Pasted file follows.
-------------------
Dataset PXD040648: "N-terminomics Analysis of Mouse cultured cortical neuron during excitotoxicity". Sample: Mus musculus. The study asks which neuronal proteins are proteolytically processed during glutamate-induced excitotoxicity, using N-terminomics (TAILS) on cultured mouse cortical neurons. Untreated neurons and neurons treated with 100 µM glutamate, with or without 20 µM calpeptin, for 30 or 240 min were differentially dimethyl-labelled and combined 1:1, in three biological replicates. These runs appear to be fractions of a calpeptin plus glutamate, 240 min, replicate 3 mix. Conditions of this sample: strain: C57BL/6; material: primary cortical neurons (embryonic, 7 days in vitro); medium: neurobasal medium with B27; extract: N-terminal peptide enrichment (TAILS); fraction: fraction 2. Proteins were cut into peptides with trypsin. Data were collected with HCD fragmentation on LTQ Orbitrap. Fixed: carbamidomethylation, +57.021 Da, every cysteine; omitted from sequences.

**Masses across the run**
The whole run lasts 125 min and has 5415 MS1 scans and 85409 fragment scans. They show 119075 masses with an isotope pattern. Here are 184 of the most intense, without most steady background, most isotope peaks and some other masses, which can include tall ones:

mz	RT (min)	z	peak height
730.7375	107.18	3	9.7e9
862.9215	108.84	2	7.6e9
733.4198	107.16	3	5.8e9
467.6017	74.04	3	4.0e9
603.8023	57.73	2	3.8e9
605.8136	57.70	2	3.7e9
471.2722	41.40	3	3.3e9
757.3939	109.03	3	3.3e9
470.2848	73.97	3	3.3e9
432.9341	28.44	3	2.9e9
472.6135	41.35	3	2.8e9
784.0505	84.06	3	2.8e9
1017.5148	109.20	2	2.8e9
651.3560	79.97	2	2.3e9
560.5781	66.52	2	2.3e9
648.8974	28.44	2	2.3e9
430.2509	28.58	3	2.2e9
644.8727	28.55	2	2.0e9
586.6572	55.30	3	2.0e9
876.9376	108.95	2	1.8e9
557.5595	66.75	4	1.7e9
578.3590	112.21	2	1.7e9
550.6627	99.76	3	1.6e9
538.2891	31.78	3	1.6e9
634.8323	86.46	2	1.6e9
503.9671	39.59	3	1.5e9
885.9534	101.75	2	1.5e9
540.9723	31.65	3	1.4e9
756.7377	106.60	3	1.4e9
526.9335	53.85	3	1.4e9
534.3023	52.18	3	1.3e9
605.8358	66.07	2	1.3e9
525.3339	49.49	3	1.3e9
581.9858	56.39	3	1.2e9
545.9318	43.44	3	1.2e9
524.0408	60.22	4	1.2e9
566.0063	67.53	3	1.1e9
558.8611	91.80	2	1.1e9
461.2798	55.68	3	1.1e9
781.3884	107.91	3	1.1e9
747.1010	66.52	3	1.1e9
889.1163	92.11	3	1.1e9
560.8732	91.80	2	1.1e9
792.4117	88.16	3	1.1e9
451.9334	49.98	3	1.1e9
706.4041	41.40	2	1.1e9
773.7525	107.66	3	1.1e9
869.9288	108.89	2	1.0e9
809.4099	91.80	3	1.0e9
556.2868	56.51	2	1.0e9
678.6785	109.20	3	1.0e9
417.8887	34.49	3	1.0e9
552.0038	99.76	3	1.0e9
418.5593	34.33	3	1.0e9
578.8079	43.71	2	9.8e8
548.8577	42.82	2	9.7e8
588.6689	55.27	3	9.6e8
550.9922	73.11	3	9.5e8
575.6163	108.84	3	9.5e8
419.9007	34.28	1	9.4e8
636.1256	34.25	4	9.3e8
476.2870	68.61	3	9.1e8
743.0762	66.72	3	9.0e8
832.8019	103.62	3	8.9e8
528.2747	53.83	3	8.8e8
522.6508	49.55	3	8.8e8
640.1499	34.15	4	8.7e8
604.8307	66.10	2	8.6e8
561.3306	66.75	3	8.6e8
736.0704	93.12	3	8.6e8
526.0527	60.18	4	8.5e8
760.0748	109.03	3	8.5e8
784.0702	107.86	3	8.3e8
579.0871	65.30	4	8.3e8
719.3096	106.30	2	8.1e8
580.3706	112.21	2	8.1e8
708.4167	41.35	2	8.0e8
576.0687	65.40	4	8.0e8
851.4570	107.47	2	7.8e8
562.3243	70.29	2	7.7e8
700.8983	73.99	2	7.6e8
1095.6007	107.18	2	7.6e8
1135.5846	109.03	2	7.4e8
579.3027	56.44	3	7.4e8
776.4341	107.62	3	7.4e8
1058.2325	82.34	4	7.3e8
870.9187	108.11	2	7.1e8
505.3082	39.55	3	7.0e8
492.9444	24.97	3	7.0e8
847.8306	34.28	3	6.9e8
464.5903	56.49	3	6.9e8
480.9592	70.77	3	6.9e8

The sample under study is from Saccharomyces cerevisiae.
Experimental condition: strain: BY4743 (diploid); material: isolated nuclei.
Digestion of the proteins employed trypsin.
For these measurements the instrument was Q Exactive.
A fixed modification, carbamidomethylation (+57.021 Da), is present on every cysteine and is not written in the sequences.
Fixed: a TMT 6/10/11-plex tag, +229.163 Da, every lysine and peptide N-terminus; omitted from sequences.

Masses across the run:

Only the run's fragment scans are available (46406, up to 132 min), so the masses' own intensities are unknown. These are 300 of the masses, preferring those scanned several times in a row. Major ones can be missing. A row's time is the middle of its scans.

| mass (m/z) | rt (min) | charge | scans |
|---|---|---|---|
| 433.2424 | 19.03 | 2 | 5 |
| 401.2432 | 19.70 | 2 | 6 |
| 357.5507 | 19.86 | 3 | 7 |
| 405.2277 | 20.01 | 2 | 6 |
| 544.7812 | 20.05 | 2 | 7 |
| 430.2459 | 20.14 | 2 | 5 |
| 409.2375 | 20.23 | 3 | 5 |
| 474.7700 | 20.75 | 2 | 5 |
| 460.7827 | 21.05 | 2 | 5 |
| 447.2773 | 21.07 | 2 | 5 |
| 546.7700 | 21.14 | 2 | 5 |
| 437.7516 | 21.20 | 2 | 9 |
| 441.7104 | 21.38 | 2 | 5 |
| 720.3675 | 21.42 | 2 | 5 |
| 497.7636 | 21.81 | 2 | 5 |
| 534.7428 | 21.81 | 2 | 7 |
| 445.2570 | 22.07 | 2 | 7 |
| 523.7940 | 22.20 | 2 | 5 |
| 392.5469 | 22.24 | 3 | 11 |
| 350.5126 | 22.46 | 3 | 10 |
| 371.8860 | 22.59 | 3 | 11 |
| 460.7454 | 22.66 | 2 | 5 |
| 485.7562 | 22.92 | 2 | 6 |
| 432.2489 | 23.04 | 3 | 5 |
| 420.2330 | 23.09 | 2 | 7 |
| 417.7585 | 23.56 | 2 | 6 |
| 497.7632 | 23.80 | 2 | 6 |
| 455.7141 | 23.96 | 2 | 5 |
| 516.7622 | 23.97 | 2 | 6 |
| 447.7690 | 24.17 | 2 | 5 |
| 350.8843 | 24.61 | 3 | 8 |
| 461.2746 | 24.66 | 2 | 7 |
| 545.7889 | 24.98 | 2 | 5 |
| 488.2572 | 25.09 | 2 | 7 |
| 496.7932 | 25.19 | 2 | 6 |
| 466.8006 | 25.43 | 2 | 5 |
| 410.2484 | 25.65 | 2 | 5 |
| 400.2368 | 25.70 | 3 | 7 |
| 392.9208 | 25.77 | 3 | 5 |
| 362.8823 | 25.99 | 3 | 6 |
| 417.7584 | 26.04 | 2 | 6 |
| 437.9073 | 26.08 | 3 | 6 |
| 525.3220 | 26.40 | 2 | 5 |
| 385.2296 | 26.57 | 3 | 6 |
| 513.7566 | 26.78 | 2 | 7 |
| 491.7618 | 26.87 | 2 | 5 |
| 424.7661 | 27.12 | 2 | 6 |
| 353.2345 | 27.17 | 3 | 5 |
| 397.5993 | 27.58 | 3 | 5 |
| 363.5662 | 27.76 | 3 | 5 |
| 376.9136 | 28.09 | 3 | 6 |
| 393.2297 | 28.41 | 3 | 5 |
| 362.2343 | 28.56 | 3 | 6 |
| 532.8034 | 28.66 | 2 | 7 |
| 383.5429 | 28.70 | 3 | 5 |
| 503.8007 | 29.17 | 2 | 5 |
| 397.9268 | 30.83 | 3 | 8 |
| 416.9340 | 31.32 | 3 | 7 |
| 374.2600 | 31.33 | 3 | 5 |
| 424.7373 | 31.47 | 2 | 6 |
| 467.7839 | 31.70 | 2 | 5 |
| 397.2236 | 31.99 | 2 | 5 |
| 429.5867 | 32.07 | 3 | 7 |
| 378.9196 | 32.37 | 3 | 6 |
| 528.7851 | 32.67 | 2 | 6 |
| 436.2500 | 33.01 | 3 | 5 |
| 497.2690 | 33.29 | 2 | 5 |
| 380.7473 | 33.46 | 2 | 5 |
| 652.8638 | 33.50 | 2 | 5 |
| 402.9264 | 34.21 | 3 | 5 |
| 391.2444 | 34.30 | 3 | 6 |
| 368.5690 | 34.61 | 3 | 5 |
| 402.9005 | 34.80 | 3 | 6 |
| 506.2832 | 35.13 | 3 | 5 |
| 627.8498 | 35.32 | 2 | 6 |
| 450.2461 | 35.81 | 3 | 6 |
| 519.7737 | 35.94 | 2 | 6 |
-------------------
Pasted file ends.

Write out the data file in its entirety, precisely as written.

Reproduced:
Dataset PXD040648: "N-terminomics Analysis of Mouse cultured cortical neuron during excitotoxicity". Sample: Mus musculus. The study asks which neuronal proteins are proteolytically processed during glutamate-induced excitotoxicity, using N-terminomics (TAILS) on cultured mouse cortical neurons. Untreated neurons and neurons treated with 100 µM glutamate, with or without 20 µM calpeptin, for 30 or 240 min were differentially dimethyl-labelled and combined 1:1, in three biological replicates. These runs appear to be fractions of a calpeptin plus glutamate, 240 min, replicate 3 mix. Conditions of this sample: strain: C57BL/6; material: primary cortical neurons (embryonic, 7 days in vitro); medium: neurobasal medium with B27; extract: N-terminal peptide enrichment (TAILS); fraction: fraction 2. Proteins were cut into peptides with trypsin. Data were collected with HCD fragmentation on LTQ Orbitrap. Fixed: carbamidomethylation, +57.021 Da, every cysteine; omitted from sequences.

**Masses across the run**
The whole run lasts 125 min and has 5415 MS1 scans and 85409 fragment scans. They show 119075 masses with an isotope pattern. Here are 184 of the most intense, without most steady background, most isotope peaks and some other masses, which can include tall ones:

mz	RT (min)	z	peak height
730.7375	107.18	3	9.7e9
862.9215	108.84	2	7.6e9
733.4198	107.16	3	5.8e9
467.6017	74.04	3	4.0e9
603.8023	57.73	2	3.8e9
605.8136	57.70	2	3.7e9
471.2722	41.40	3	3.3e9
757.3939	109.03	3	3.3e9
470.2848	73.97	3	3.3e9
432.9341	28.44	3	2.9e9
472.6135	41.35	3	2.8e9
784.0505	84.06	3	2.8e9
1017.5148	109.20	2	2.8e9
651.3560	79.97	2	2.3e9
560.5781	66.52	2	2.3e9
648.8974	28.44	2	2.3e9
430.2509	28.58	3	2.2e9
644.8727	28.55	2	2.0e9
586.6572	55.30	3	2.0e9
876.9376	108.95	2	1.8e9
557.5595	66.75	4	1.7e9
578.3590	112.21	2	1.7e9
550.6627	99.76	3	1.6e9
538.2891	31.78	3	1.6e9
634.8323	86.46	2	1.6e9
503.9671	39.59	3	1.5e9
885.9534	101.75	2	1.5e9
540.9723	31.65	3	1.4e9
756.7377	106.60	3	1.4e9
526.9335	53.85	3	1.4e9
534.3023	52.18	3	1.3e9
605.8358	66.07	2	1.3e9
525.3339	49.49	3	1.3e9
581.9858	56.39	3	1.2e9
545.9318	43.44	3	1.2e9
524.0408	60.22	4	1.2e9
566.0063	67.53	3	1.1e9
558.8611	91.80	2	1.1e9
461.2798	55.68	3	1.1e9
781.3884	107.91	3	1.1e9
747.1010	66.52	3	1.1e9
889.1163	92.11	3	1.1e9
560.8732	91.80	2	1.1e9
792.4117	88.16	3	1.1e9
451.9334	49.98	3	1.1e9
706.4041	41.40	2	1.1e9
773.7525	107.66	3	1.1e9
869.9288	108.89	2	1.0e9
809.4099	91.80	3	1.0e9
556.2868	56.51	2	1.0e9
678.6785	109.20	3	1.0e9
417.8887	34.49	3	1.0e9
552.0038	99.76	3	1.0e9
418.5593	34.33	3	1.0e9
578.8079	43.71	2	9.8e8
548.8577	42.82	2	9.7e8
588.6689	55.27	3	9.6e8
550.9922	73.11	3	9.5e8
575.6163	108.84	3	9.5e8
419.9007	34.28	1	9.4e8
636.1256	34.25	4	9.3e8
476.2870	68.61	3	9.1e8
743.0762	66.72	3	9.0e8
832.8019	103.62	3	8.9e8
528.2747	53.83	3	8.8e8
522.6508	49.55	3	8.8e8
640.1499	34.15	4	8.7e8
604.8307	66.10	2	8.6e8
561.3306	66.75	3	8.6e8
736.0704	93.12	3	8.6e8
526.0527	60.18	4	8.5e8
760.0748	109.03	3	8.5e8
784.0702	107.86	3	8.3e8
579.0871	65.30	4	8.3e8
719.3096	106.30	2	8.1e8
580.3706	112.21	2	8.1e8
708.4167	41.35	2	8.0e8
576.0687	65.40	4	8.0e8
851.4570	107.47	2	7.8e8
562.3243	70.29	2	7.7e8
700.8983	73.99	2	7.6e8
1095.6007	107.18	2	7.6e8
1135.5846	109.03	2	7.4e8
579.3027	56.44	3	7.4e8
776.4341	107.62	3	7.4e8
1058.2325	82.34	4	7.3e8
870.9187	108.11	2	7.1e8
505.3082	39.55	3	7.0e8
492.9444	24.97	3	7.0e8
847.8306	34.28	3	6.9e8
464.5903	56.49	3	6.9e8
480.9592	70.77	3	6.9e8

The sample under study is from Saccharomyces cerevisiae.
Experimental condition: strain: BY4743 (diploid); material: isolated nuclei.
Digestion of the proteins employed trypsin.
For these measurements the instrument was Q Exactive.
A fixed modification, carbamidomethylation (+57.021 Da), is present on every cysteine and is not written in the sequences.
Fixed: a TMT 6/10/11-plex tag, +229.163 Da, every lysine and peptide N-terminus; omitted from sequences.

Masses across the run:

Only the run's fragment scans are available (46406, up to 132 min), so the masses' own intensities are unknown. These are 300 of the masses, preferring those scanned several times in a row. Major ones can be missing. A row's time is the middle of its scans.

| mass (m/z) | rt (min) | charge | scans |
|---|---|---|---|
| 433.2424 | 19.03 | 2 | 5 |
| 401.2432 | 19.70 | 2 | 6 |
| 357.5507 | 19.86 | 3 | 7 |
| 405.2277 | 20.01 | 2 | 6 |
| 544.7812 | 20.05 | 2 | 7 |
| 430.2459 | 20.14 | 2 | 5 |
| 409.2375 | 20.23 | 3 | 5 |
| 474.7700 | 20.75 | 2 | 5 |
| 460.7827 | 21.05 | 2 | 5 |
| 447.2773 | 21.07 | 2 | 5 |
| 546.7700 | 21.14 | 2 | 5 |
| 437.7516 | 21.20 | 2 | 9 |
| 441.7104 | 21.38 | 2 | 5 |
| 720.3675 | 21.42 | 2 | 5 |
| 497.7636 | 21.81 | 2 | 5 |
| 534.7428 | 21.81 | 2 | 7 |
| 445.2570 | 22.07 | 2 | 7 |
| 523.7940 | 22.20 | 2 | 5 |
| 392.5469 | 22.24 | 3 | 11 |
| 350.5126 | 22.46 | 3 | 10 |
| 371.8860 | 22.59 | 3 | 11 |
| 460.7454 | 22.66 | 2 | 5 |
| 485.7562 | 22.92 | 2 | 6 |
| 432.2489 | 23.04 | 3 | 5 |
| 420.2330 | 23.09 | 2 | 7 |
| 417.7585 | 23.56 | 2 | 6 |
| 497.7632 | 23.80 | 2 | 6 |
| 455.7141 | 23.96 | 2 | 5 |
| 516.7622 | 23.97 | 2 | 6 |
| 447.7690 | 24.17 | 2 | 5 |
| 350.8843 | 24.61 | 3 | 8 |
| 461.2746 | 24.66 | 2 | 7 |
| 545.7889 | 24.98 | 2 | 5 |
| 488.2572 | 25.09 | 2 | 7 |
| 496.7932 | 25.19 | 2 | 6 |
| 466.8006 | 25.43 | 2 | 5 |
| 410.2484 | 25.65 | 2 | 5 |
| 400.2368 | 25.70 | 3 | 7 |
| 392.9208 | 25.77 | 3 | 5 |
| 362.8823 | 25.99 | 3 | 6 |
| 417.7584 | 26.04 | 2 | 6 |
| 437.9073 | 26.08 | 3 | 6 |
| 525.3220 | 26.40 | 2 | 5 |
| 385.2296 | 26.57 | 3 | 6 |
| 513.7566 | 26.78 | 2 | 7 |
| 491.7618 | 26.87 | 2 | 5 |
| 424.7661 | 27.12 | 2 | 6 |
| 353.2345 | 27.17 | 3 | 5 |
| 397.5993 | 27.58 | 3 | 5 |
| 363.5662 | 27.76 | 3 | 5 |
| 376.9136 | 28.09 | 3 | 6 |
| 393.2297 | 28.41 | 3 | 5 |
| 362.2343 | 28.56 | 3 | 6 |
| 532.8034 | 28.66 | 2 | 7 |
| 383.5429 | 28.70 | 3 | 5 |
| 503.8007 | 29.17 | 2 | 5 |
| 397.9268 | 30.83 | 3 | 8 |
| 416.9340 | 31.32 | 3 | 7 |
| 374.2600 | 31.33 | 3 | 5 |
| 424.7373 | 31.47 | 2 | 6 |
| 467.7839 | 31.70 | 2 | 5 |
| 397.2236 | 31.99 | 2 | 5 |
| 429.5867 | 32.07 | 3 | 7 |
| 378.9196 | 32.37 | 3 | 6 |
| 528.7851 | 32.67 | 2 | 6 |
| 436.2500 | 33.01 | 3 | 5 |
| 497.2690 | 33.29 | 2 | 5 |
| 380.7473 | 33.46 | 2 | 5 |
| 652.8638 | 33.50 | 2 | 5 |
| 402.9264 | 34.21 | 3 | 5 |
| 391.2444 | 34.30 | 3 | 6 |
| 368.5690 | 34.61 | 3 | 5 |
| 402.9005 | 34.80 | 3 | 6 |
| 506.2832 | 35.13 | 3 | 5 |
| 627.8498 | 35.32 | 2 | 6 |
| 450.2461 | 35.81 | 3 | 6 |
| 519.7737 | 35.94 | 2 | 6 |